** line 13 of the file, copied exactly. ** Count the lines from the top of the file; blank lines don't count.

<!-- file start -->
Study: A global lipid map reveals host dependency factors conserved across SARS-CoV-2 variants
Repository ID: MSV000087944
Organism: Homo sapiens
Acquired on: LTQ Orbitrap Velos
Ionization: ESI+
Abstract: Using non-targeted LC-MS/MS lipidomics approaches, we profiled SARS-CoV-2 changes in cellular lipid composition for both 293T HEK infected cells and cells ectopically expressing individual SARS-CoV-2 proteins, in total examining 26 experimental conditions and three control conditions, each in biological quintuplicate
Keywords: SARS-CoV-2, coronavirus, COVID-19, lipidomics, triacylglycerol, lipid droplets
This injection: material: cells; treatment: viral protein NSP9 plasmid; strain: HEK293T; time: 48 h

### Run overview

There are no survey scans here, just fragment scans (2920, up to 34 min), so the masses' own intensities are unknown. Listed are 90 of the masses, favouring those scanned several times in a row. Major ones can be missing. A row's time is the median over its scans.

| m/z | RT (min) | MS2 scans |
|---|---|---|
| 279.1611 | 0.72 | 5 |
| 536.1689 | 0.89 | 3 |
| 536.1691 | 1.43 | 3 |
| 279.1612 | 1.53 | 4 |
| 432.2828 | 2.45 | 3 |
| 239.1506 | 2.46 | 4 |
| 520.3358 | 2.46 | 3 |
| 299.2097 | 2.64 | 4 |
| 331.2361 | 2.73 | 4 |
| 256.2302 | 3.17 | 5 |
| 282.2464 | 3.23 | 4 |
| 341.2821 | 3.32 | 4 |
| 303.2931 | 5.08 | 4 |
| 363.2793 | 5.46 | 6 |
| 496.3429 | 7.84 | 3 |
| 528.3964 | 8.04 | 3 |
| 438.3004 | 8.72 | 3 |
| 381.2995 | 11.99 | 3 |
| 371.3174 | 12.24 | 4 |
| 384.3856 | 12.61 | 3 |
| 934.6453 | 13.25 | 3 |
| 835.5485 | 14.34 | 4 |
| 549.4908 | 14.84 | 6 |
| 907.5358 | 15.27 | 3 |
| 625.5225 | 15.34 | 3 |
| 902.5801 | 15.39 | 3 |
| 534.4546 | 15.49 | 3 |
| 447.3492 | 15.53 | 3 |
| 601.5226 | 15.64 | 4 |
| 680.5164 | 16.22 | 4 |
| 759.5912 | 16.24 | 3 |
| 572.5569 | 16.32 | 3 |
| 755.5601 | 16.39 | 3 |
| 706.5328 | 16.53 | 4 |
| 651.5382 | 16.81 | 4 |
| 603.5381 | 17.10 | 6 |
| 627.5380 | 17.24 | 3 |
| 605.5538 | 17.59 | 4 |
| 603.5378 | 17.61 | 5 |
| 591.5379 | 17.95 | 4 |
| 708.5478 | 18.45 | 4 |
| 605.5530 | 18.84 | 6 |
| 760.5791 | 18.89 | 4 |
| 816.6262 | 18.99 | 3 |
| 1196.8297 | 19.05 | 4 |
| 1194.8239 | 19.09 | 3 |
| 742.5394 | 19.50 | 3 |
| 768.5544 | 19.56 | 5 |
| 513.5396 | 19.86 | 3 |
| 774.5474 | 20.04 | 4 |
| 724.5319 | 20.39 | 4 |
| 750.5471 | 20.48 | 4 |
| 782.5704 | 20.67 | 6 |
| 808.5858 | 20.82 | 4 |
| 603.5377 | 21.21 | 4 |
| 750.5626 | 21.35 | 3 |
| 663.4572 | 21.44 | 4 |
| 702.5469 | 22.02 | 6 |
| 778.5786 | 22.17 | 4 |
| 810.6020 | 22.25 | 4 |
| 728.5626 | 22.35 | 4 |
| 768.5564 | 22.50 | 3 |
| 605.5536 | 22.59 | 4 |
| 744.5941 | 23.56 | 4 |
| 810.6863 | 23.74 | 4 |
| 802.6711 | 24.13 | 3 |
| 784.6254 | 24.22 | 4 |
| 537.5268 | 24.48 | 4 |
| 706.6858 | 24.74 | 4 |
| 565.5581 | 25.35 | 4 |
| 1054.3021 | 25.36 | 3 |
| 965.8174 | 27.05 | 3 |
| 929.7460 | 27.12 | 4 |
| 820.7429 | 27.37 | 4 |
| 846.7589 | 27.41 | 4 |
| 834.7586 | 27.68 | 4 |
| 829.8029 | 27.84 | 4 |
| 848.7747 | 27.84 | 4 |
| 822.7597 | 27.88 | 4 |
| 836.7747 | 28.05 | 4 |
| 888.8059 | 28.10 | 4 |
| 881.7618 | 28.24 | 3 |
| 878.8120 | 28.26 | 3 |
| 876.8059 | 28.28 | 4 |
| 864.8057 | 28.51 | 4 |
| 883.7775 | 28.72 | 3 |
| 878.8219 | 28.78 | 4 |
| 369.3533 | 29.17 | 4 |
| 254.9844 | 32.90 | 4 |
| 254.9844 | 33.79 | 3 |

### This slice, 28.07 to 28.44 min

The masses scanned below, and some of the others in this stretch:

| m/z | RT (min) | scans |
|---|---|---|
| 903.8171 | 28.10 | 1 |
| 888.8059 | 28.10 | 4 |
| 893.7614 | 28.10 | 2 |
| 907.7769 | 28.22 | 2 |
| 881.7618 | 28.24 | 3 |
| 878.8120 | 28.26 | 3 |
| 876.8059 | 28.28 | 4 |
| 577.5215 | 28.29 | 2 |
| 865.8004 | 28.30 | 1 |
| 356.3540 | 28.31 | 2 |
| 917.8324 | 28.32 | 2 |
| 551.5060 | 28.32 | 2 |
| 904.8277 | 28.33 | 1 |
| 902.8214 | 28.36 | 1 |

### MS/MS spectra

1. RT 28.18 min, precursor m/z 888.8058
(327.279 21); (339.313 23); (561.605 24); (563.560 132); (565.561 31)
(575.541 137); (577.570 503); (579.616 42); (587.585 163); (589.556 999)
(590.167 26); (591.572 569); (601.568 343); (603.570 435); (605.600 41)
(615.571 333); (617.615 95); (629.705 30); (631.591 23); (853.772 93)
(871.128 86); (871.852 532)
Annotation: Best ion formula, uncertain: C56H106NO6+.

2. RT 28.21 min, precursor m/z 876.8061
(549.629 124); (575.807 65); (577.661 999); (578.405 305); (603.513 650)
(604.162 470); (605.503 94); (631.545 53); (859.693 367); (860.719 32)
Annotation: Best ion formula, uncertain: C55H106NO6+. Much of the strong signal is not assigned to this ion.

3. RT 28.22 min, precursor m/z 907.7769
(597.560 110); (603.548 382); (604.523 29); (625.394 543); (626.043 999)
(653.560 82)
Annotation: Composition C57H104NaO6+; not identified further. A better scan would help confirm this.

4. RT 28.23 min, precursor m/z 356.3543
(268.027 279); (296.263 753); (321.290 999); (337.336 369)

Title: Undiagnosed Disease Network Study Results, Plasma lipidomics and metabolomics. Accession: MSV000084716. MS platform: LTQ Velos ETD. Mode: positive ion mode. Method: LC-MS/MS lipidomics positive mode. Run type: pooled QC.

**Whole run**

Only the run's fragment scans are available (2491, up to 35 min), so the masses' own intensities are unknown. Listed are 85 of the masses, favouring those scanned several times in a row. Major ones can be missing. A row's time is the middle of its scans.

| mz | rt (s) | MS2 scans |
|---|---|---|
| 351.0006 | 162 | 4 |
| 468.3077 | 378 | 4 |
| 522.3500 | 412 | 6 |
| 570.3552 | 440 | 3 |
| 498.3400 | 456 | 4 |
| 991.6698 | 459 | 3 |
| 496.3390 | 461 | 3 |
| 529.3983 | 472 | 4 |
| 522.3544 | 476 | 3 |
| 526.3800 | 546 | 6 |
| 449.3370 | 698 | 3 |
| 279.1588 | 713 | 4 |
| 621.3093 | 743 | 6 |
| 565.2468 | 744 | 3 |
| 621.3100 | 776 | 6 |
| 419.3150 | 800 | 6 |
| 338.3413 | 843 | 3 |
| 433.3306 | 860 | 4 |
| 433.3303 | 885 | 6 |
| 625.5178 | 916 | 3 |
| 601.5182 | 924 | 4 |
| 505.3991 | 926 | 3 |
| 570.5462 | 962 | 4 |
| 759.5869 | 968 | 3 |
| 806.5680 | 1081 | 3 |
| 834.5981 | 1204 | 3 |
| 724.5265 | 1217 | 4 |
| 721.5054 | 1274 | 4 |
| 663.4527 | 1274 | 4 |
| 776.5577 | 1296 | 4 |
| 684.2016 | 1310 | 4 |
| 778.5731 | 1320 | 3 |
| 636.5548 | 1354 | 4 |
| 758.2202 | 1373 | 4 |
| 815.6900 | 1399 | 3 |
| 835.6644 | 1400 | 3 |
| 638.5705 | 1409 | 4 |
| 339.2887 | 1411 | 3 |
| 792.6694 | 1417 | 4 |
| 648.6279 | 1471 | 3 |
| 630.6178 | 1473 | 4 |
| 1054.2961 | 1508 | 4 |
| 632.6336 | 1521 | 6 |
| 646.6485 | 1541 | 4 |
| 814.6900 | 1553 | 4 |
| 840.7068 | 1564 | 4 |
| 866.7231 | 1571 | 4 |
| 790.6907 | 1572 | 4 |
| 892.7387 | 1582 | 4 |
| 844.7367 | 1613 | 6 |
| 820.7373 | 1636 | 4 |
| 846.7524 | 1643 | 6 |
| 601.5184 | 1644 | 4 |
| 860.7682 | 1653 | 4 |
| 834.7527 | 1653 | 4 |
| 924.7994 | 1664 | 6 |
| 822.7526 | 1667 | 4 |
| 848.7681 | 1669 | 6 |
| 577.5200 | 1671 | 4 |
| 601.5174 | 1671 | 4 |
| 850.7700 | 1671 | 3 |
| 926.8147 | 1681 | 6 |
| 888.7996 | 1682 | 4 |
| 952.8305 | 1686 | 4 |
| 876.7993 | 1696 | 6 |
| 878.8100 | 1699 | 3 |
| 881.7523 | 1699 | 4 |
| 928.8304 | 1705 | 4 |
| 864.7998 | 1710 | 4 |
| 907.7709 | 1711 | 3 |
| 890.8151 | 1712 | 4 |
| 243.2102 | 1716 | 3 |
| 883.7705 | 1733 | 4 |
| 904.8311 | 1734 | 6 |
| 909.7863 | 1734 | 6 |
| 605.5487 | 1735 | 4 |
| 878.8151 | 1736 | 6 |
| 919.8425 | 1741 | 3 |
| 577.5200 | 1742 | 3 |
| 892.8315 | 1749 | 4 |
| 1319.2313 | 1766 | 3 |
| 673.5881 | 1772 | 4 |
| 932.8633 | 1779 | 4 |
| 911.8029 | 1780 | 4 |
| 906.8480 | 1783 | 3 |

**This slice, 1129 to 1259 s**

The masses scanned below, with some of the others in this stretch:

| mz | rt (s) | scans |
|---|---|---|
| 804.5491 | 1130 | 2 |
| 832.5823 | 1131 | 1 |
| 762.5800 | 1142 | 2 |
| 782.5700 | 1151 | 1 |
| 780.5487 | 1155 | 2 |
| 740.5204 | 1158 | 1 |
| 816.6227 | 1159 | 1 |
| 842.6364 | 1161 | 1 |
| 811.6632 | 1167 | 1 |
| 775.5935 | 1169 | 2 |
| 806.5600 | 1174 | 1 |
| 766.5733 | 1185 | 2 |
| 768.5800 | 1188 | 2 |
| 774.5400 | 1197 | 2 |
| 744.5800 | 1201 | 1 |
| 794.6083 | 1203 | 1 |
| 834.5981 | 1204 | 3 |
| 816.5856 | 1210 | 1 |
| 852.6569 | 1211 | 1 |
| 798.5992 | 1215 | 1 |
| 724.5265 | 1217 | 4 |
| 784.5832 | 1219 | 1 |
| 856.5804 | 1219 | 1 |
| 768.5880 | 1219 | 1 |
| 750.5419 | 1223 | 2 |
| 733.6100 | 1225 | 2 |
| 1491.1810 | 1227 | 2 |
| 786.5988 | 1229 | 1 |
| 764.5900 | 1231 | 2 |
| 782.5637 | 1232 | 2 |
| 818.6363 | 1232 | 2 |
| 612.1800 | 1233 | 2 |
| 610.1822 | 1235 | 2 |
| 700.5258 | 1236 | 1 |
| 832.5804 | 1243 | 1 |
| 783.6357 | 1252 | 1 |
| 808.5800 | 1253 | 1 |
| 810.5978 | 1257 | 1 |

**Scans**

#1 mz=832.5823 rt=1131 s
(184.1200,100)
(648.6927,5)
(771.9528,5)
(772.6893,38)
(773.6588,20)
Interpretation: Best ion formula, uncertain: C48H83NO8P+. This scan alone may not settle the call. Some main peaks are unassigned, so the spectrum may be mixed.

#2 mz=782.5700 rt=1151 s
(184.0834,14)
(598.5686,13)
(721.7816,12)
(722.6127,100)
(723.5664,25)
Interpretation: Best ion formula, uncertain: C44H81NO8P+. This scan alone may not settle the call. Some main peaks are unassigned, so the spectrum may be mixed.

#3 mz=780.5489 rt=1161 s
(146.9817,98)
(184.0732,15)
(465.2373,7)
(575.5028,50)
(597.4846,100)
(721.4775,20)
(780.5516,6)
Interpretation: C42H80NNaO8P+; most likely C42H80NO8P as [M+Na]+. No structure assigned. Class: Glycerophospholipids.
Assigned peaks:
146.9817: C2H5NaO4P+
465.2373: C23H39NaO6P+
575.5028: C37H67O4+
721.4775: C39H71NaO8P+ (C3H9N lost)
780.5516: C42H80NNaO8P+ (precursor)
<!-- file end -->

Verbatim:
| 279.1611 | 0.72 | 5 |